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Signa Vitae

Journal of Intensive Care and Emergency Medicine

Effects of enteral nutrition on clinical outcomes among mechanically ventilated and sedated patients in the pediatric intensive care unit

Abstract

Objective. To analyze the effects of enteral nutrition on outcomes and complications of critically ill children in the pediatric intensive care unit (PICU).

Design. Retrospective cohort study.

Setting. PICU in a tertiary care academic medical center.

Patients. Patients up to age 17 years who were admitted to the PICU between January 1, 2011, and December 31, 2013.

Interventions. Intubation for more than 48 hours and requiring any sedative medications. Patients with surgical contraindications to feeding were excluded.

Measures and Main Results. A total of 165 patients met inclusion criteria. Both manual review of the electronic health record and automated data capture (whenever technically feasible) were conducted. Data were collected in REDCap software and analyzed using a statistical discovery program. The mean (SD) calorie intake within the first 10 days of PICU admission was 40% (31.9%) of the prescribed calories. Only 67% of the patients had feeding initiated within 48 hours of admission. No significant difference in hospital or PICU length of stay or ventilator-free days was observed in patients who met one-third of their nutritional goals (50.3%) compared with patients who did not (49.7%). Mortality was nonsignificantly higher among patients who did not meet nutritional goals (P=.07). No association was found between higher doses of opioids or benzodiazepines and nutrition tolerance or gastrointestinal complications.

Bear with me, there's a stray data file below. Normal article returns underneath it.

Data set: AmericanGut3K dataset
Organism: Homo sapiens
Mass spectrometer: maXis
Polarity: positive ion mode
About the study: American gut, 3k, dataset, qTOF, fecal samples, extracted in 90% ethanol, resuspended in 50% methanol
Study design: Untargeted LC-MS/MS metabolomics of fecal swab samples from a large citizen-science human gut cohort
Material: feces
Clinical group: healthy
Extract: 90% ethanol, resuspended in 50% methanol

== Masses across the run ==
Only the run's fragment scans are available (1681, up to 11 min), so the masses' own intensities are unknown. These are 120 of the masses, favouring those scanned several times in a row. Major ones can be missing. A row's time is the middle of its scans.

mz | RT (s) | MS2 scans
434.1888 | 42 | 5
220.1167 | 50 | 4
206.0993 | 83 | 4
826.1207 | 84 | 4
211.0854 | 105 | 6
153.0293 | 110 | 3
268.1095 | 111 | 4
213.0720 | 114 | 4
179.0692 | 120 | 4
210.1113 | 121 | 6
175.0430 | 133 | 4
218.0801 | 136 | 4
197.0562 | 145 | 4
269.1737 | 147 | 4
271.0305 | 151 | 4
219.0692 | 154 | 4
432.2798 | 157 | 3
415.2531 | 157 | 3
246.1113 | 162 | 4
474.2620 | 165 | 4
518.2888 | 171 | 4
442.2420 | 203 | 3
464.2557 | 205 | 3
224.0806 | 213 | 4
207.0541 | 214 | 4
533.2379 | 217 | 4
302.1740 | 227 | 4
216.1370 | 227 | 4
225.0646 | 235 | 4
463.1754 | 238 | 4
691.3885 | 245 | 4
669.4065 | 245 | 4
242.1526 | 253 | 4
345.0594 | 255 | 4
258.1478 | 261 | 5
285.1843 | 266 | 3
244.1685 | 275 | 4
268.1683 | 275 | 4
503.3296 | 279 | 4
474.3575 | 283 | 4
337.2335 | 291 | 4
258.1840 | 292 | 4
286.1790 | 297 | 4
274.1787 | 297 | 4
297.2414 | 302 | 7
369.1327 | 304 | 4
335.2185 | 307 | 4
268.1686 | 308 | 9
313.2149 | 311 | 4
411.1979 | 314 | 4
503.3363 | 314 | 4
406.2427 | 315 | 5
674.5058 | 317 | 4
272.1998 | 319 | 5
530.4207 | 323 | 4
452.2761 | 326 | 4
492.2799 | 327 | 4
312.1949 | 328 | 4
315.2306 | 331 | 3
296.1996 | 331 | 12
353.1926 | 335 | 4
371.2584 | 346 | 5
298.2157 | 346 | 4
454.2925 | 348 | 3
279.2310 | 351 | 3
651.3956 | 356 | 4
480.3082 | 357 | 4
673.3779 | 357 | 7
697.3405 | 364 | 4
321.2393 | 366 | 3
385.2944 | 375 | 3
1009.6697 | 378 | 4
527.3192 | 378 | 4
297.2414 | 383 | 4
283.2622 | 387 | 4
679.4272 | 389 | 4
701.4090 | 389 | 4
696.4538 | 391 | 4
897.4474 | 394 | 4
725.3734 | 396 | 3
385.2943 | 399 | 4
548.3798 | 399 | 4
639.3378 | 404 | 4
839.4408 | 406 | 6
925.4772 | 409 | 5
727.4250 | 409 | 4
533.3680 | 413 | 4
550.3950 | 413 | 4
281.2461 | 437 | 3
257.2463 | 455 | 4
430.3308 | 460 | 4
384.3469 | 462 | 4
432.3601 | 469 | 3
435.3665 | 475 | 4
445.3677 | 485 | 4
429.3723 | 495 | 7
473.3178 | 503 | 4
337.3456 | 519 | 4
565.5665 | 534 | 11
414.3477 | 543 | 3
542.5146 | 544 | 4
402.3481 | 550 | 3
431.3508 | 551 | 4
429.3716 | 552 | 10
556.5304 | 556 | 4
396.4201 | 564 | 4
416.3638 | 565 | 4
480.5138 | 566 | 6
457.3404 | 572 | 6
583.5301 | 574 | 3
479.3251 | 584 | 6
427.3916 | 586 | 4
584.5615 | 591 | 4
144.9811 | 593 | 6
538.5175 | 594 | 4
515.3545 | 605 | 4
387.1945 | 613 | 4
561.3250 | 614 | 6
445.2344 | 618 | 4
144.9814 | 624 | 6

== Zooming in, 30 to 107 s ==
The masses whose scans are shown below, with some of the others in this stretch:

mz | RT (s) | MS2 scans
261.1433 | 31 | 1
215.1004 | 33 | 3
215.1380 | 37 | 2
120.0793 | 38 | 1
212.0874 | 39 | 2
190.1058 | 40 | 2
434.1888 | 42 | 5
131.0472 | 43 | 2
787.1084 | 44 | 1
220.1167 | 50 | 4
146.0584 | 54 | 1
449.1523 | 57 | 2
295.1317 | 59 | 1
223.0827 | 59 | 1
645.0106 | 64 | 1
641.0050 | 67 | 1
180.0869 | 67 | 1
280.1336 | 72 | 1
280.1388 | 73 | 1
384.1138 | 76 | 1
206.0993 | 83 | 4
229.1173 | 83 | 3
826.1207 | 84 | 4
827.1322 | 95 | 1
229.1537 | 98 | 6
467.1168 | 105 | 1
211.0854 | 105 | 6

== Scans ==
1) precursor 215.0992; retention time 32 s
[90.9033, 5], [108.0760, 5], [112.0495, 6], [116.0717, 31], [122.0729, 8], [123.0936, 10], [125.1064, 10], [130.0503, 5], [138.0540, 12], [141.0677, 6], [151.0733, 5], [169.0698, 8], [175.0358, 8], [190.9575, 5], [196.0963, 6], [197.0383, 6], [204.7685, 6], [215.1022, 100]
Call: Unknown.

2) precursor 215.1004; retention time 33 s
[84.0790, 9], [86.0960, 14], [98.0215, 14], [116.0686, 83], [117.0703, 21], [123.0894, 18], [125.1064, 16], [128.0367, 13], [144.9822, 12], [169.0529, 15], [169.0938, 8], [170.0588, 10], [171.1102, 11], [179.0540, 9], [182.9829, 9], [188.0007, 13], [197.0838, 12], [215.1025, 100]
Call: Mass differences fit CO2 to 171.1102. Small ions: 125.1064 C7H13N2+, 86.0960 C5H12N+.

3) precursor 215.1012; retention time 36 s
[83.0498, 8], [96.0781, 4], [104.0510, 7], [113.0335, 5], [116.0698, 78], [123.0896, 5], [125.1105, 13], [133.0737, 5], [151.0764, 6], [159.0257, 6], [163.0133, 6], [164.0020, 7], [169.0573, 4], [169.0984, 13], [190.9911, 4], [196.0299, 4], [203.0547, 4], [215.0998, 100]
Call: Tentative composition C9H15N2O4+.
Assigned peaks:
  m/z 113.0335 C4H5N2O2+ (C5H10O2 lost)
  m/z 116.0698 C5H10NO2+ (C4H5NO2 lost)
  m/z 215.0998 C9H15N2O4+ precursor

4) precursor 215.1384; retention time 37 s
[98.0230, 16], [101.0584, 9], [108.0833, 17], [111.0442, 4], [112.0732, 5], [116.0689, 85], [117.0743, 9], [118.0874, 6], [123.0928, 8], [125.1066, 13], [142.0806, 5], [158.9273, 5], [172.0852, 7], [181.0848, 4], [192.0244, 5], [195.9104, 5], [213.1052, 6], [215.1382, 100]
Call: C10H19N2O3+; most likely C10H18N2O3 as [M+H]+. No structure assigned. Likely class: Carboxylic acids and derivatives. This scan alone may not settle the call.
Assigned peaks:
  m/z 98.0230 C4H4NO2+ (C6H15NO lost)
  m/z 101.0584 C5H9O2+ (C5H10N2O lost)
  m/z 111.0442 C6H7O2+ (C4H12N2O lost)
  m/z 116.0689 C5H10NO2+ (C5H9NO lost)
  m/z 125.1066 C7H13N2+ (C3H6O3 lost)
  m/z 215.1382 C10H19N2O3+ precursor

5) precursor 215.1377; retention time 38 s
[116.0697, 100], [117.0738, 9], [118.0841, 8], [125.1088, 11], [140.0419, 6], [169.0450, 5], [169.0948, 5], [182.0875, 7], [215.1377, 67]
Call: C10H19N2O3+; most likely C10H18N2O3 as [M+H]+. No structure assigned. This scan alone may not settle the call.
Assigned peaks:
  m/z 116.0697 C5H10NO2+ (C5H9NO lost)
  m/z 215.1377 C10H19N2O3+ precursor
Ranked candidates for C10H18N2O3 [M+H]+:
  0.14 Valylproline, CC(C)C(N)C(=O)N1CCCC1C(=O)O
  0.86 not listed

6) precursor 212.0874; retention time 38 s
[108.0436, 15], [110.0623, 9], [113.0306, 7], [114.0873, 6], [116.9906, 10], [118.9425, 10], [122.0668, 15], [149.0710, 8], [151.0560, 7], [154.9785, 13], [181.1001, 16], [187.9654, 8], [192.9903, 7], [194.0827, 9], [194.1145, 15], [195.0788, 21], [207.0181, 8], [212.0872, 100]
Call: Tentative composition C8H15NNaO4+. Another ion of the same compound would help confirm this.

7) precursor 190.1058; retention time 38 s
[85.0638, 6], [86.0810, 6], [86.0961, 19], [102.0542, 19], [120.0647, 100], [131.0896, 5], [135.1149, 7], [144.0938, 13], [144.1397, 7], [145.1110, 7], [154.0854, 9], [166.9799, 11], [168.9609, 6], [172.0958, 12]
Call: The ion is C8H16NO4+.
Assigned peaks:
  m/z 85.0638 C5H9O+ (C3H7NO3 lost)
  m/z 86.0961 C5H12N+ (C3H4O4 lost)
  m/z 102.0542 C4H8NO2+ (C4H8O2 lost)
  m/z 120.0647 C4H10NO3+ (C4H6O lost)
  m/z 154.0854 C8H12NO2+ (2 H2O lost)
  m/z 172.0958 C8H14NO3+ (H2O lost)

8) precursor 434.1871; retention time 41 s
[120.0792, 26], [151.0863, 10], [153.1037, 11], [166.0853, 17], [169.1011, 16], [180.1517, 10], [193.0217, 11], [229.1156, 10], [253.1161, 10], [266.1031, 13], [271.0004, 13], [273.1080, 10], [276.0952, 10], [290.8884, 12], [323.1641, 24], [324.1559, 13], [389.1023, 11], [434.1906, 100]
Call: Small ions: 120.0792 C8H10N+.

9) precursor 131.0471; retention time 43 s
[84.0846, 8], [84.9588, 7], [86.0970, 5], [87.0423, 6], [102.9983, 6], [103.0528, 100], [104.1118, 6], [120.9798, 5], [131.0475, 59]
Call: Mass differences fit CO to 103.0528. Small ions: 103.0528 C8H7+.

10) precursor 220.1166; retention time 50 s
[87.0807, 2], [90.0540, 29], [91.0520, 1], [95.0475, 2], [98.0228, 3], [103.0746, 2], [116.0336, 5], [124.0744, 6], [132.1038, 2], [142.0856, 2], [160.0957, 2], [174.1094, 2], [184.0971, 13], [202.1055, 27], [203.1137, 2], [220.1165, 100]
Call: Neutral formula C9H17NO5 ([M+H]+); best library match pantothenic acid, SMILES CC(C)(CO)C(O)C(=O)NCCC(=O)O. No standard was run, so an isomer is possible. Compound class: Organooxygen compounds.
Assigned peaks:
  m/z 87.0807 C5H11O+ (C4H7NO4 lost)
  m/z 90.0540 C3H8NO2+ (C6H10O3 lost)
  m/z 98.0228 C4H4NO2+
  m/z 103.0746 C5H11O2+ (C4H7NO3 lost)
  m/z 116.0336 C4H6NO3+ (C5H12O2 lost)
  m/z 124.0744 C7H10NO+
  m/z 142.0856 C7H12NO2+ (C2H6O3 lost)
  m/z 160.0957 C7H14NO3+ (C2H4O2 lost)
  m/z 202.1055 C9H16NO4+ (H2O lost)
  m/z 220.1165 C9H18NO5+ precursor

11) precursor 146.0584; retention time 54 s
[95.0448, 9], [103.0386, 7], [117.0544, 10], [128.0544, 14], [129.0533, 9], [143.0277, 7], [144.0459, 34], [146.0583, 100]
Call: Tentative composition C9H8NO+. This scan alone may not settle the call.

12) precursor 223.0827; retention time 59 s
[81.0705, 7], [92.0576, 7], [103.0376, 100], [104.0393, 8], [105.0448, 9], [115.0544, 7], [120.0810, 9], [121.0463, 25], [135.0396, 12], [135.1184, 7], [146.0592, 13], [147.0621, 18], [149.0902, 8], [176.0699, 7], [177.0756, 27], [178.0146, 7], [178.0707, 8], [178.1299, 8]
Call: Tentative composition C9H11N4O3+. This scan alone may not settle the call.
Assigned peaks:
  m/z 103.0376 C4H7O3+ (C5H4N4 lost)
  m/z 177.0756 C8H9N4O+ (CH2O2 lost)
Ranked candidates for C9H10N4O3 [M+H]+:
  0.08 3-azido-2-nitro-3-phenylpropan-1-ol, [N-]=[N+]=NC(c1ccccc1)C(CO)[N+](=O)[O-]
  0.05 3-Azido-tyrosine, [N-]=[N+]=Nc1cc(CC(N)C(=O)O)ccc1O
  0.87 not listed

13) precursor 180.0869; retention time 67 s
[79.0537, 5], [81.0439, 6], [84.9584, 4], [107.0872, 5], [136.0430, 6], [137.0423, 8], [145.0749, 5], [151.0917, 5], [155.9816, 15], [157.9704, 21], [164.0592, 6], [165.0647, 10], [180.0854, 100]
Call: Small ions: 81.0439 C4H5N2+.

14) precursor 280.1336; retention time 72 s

Conclusions. Early adequate enteral nutrition had no statistically significant impact on the short-term clinical outcomes of PICU patients.

Key words: critical illness, deep sedation, energy intake, pediatric intensive care unit, pediatrics, respiration, artificial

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Spontaneous breathing during anaesthesia: first, do no harm

Abstract

Controlled respiration and mechanical ventilation have long been part of anaesthetic practice. Modern surgery, anaesthetic techniques, and new agents require a reappraisal of this established habit. In many circumstances the adverse effects of mechanical ventilation can be avoided by the use of the laryngeal mask and allowing spontaneous ventilation. In addition to the more prominent advantages, such as less sore throat, reliable assessment of anaesthetic depth, and good recovery, there may be more subtle advantages such as improved cardiopulmonary interaction, better distribution of ventilation, and reduced mechanically induced lung damage. Some of these advantages may be also applied during mechanical ventilation, by allowing continued muscle activity or continuously varying the size of the tidal breaths.Mechanical ventilation is often unnecessary and may be harmful.

Key words: respiration, neuromuscular blockade, artificial respiration, pul-monary gas exchange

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